What tactics did Progressives use to cause social change? Explain each in detail.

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The Progressives employed two major tactics when it came to effecting substantive social change. The first thing they sought to do was to shine a light on the social problems of the day. They had their own newspaper publications, such as McClure's , and investigative reporters, known as muckrakers, went...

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The Progressives employed two major tactics when it came to effecting substantive social change. The first thing they sought to do was to shine a light on the social problems of the day. They had their own newspaper publications, such as McClure's, and investigative reporters, known as muckrakers, went into disenfranchised communities to research and write about what they discovered. Photojournalists, like Jacob Riis, took his camera into the tenements to show the public the human side of poverty. Like the journalists, authors, such as Upton Sinclair, wrote popular books aimed at exposing the horrid conditions of working-class Americans and the ineptitude and callousness of the politicians that allowed for such squalid conditions. With these images and descriptions, it became impossible for the public to ignore the conditions of the poor in the United States.

The next step was to lobby politicians for new Progressive laws. Coalitions of activists put pressure on politicians, usually at the municipal level, to put laws in place that would protect the most vulnerable of citizens and to hinder the efforts of corrupt politicians. They were able to get child labor, food safety, and sanitation laws passed in many places. Governmental bureaus and organizations were established on the local and national levels to enforce these. As a result of these efforts, the Progressives were able to institute sweeping changes in many communities around the country.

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Progressives were especially active in United States politics in the early 20th century, but their roots were well-established in the previous century. As the Progressive movement encompassed all areas of society, the tactics used were also a full range, and they varied according to the goal. Some of the main objectives can be roughly grouped into social justice, democratic processes, and organized political action.

Social justice objectives were to provide for the common welfare. Establishing settlement houses; waging successful pro-labor campaigns, such as for the eight-hour workday and against child labor; and increasing the participation of women in areas such as public health were all related ways of working toward social justice.

Democratic processes overlap a great deal, as they included new organizations and campaigns they ran that worked toward achieving social justice objectives. For example, the National Women’s Trade Union League, established in 1903, worked toward better conditions in female-dominated industries such as textile manufacturing. Tactics ranged from strikes to establishing and running neighborhood centers.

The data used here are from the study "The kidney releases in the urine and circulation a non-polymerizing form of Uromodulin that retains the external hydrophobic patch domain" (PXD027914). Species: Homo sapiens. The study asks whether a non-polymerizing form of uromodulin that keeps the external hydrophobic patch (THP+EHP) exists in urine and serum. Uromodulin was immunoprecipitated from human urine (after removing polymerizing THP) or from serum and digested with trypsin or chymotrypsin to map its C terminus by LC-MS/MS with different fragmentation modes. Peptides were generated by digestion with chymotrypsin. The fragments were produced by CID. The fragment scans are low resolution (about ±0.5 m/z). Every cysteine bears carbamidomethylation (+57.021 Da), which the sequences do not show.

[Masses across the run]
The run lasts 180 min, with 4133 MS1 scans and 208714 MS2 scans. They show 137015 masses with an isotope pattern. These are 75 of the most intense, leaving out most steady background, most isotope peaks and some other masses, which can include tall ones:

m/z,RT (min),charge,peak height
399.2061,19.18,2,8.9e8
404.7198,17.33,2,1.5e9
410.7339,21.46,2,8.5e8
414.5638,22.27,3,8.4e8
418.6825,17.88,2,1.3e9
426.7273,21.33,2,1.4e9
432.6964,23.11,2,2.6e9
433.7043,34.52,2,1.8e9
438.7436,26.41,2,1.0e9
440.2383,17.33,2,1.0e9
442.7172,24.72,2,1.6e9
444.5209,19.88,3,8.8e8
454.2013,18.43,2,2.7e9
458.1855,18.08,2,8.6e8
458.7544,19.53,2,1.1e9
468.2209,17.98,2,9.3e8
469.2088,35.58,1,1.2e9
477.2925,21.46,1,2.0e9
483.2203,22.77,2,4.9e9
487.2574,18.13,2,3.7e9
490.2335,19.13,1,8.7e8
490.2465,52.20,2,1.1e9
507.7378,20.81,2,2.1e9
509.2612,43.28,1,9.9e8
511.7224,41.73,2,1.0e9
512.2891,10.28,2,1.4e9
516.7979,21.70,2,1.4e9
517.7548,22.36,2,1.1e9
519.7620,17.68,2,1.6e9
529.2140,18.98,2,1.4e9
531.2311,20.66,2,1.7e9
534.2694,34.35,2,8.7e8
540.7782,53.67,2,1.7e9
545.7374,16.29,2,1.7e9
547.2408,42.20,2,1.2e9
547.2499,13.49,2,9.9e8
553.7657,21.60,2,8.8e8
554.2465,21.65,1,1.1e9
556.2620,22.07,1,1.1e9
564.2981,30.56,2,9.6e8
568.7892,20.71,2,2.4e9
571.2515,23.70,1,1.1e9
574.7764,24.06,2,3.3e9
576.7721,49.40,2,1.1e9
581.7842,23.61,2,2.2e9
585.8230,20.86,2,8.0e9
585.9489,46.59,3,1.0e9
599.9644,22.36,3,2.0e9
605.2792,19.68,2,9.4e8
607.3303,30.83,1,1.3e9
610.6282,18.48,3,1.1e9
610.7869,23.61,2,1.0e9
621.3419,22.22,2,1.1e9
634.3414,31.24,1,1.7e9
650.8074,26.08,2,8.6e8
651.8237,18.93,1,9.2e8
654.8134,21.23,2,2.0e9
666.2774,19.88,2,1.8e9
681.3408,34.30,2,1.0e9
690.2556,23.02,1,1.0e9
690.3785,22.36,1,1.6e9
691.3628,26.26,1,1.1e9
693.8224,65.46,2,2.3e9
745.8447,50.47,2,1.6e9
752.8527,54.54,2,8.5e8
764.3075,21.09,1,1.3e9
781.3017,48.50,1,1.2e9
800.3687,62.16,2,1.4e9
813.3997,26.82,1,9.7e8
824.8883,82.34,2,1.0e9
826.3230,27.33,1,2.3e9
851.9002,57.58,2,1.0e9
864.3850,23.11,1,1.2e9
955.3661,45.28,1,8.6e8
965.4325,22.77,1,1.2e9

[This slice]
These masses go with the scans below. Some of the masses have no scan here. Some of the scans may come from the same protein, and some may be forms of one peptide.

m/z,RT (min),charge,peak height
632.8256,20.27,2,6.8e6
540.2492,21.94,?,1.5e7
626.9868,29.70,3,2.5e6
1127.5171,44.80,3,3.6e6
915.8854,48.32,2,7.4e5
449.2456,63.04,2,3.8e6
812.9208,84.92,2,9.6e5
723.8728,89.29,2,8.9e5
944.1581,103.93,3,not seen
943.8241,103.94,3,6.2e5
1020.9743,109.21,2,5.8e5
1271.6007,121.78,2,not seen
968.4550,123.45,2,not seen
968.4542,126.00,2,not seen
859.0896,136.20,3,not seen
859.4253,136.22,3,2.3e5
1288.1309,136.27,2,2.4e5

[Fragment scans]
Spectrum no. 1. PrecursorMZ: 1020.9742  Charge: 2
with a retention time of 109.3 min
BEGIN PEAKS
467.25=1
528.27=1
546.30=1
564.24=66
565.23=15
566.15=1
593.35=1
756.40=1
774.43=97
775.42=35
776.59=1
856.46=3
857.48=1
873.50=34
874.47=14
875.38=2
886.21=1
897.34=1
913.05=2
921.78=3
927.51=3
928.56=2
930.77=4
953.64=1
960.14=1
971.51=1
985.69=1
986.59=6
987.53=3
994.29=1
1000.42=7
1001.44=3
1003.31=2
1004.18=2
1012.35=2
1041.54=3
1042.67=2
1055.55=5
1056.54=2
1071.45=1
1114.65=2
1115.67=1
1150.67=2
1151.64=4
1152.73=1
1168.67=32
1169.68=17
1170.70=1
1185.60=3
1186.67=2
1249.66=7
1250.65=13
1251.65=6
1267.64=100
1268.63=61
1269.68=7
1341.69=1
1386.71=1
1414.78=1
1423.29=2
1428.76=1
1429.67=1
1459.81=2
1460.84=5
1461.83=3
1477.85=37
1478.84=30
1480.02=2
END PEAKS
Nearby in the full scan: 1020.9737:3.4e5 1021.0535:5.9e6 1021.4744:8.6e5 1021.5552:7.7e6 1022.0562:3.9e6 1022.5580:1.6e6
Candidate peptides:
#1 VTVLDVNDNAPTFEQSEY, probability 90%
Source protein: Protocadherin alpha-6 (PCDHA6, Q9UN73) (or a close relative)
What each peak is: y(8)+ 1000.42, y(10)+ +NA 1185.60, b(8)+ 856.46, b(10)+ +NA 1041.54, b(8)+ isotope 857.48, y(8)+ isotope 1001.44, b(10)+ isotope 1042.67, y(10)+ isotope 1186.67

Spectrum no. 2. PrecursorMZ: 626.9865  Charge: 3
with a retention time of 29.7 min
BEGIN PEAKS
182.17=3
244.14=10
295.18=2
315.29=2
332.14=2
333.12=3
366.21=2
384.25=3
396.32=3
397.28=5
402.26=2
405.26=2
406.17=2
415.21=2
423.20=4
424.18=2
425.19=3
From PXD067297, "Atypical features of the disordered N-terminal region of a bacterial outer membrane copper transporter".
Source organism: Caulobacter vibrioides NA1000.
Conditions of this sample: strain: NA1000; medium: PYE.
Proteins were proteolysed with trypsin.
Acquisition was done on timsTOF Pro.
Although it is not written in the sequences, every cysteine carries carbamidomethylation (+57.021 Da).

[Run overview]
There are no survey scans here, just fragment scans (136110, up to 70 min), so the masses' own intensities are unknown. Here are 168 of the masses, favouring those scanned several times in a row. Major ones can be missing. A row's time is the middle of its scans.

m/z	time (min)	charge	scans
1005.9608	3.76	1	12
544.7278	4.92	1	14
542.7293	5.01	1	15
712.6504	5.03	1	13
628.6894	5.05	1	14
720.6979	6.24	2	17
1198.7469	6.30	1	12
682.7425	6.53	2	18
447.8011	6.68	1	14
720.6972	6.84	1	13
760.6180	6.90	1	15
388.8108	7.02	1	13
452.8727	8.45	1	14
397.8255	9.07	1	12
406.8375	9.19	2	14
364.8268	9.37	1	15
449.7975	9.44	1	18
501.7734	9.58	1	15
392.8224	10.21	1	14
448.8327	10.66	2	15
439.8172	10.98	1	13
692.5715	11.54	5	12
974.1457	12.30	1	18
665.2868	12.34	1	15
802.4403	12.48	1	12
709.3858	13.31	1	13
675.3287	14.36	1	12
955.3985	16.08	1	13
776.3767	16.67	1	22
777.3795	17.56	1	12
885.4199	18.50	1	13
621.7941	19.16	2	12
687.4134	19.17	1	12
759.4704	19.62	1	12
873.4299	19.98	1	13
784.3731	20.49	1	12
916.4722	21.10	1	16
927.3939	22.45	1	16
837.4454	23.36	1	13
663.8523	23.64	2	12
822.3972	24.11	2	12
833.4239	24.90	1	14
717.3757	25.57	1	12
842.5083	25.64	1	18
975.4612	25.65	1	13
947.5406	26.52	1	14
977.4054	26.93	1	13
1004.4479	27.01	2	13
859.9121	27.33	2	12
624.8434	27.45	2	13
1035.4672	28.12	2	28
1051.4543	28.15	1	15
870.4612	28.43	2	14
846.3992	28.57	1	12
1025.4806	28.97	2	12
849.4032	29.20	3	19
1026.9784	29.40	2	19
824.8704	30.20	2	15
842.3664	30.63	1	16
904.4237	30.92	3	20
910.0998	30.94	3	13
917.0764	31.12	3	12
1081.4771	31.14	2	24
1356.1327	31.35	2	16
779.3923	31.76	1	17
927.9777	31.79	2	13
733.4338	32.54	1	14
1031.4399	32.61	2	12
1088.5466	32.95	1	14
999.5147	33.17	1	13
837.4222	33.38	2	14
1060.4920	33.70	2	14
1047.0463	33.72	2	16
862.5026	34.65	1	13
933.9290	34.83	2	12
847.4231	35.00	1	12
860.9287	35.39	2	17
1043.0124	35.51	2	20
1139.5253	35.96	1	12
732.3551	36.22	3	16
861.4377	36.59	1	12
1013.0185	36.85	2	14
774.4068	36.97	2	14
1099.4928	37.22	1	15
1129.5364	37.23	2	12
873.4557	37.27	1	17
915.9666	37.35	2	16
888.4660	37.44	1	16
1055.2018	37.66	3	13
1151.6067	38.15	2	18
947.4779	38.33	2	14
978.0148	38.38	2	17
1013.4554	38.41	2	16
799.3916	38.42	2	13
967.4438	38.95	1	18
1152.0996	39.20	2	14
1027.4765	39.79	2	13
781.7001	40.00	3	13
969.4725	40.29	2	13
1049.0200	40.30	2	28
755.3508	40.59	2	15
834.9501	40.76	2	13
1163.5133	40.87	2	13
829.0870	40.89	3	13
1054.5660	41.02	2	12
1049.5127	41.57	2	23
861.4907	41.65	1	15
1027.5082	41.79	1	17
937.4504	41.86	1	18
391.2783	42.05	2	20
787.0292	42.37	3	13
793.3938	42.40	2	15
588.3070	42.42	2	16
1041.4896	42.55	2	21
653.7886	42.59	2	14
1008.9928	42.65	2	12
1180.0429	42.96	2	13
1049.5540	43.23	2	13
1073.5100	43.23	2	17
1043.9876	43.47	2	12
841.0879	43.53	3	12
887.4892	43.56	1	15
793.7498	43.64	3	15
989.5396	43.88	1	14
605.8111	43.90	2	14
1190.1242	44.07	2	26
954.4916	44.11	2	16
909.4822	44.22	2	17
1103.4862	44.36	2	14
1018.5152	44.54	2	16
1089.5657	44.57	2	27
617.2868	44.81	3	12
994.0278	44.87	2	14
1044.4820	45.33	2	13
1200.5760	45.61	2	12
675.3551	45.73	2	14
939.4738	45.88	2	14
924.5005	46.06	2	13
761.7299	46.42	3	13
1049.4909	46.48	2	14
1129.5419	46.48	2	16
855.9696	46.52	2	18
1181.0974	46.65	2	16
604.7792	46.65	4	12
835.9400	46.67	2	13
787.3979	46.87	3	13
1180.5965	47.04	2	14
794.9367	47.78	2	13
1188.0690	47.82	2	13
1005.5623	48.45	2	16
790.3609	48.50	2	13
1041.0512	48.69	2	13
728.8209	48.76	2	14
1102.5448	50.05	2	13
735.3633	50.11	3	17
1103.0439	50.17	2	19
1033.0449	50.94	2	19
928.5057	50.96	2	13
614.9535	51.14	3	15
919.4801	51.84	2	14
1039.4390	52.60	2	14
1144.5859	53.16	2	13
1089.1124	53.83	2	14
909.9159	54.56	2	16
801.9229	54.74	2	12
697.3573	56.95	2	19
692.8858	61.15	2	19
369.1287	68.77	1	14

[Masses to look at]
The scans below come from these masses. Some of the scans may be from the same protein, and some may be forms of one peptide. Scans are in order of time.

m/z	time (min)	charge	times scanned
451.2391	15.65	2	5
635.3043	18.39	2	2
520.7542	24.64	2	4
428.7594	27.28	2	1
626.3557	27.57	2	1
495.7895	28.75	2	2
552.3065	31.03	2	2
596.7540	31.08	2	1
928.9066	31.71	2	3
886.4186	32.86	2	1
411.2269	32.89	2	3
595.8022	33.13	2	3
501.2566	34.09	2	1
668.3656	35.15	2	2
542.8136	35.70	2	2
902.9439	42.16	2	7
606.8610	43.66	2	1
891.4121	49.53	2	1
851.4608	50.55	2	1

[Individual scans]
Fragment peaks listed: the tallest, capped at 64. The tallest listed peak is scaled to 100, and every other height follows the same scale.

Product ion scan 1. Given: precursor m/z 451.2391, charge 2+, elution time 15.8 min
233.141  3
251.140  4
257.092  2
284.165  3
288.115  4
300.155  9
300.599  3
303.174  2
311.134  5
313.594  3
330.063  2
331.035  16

In formal politics, emphasizing electoral aspects of democracy, Progressives cast a wide net. Some of the leaders are closely associated with the Upper Midwest, such as Robert LaFollette of Wisconsin, who heavily promoted a state-level approach to reform, as contrasted to national initiatives. Tactics included reorganized municipal and county governments to remove the “boss” figure and broaden popular access.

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Progressives used several tactics to bring about social change. One tactic they used was to expose the injustices in our society. Writers like Upton Sinclair, John Spargo, and Lincoln Steffens exposed issues with our food and drug industries, our use of child labor in factories, and our political system. When people read about these practices, they demanded changes be made. This movement included influential people such as journalists, teachers, and politicians.

Another tactic the Progressives used was to pass laws to bring about change. The Meat Inspection Act and the Pure Food and Drug Act were laws passed that affected consumers in a positive way. The Federal Reserve Act was made to deal with the banking industry. The Adamson Act created an eight-hour day for railroad workers. Many laws were passed to help the average person.

The Progressives also pushed for constitutional amendments to bring about change. It is much more difficult to change the Constitution than to change a law. As a result of the Progressive movement, the 16th, 17th, 18th, and 19th amendments were passed. This included women gaining the right to vote and having people directly elect United States Senators.

The Progressives worked to bring about policy changes, especially in the area of politics. The initiative, referendum, and recall gave average citizens more opportunities to be involved in political matters.

As a result of various tactics and techniques, the Progressives brought about many changes in our society.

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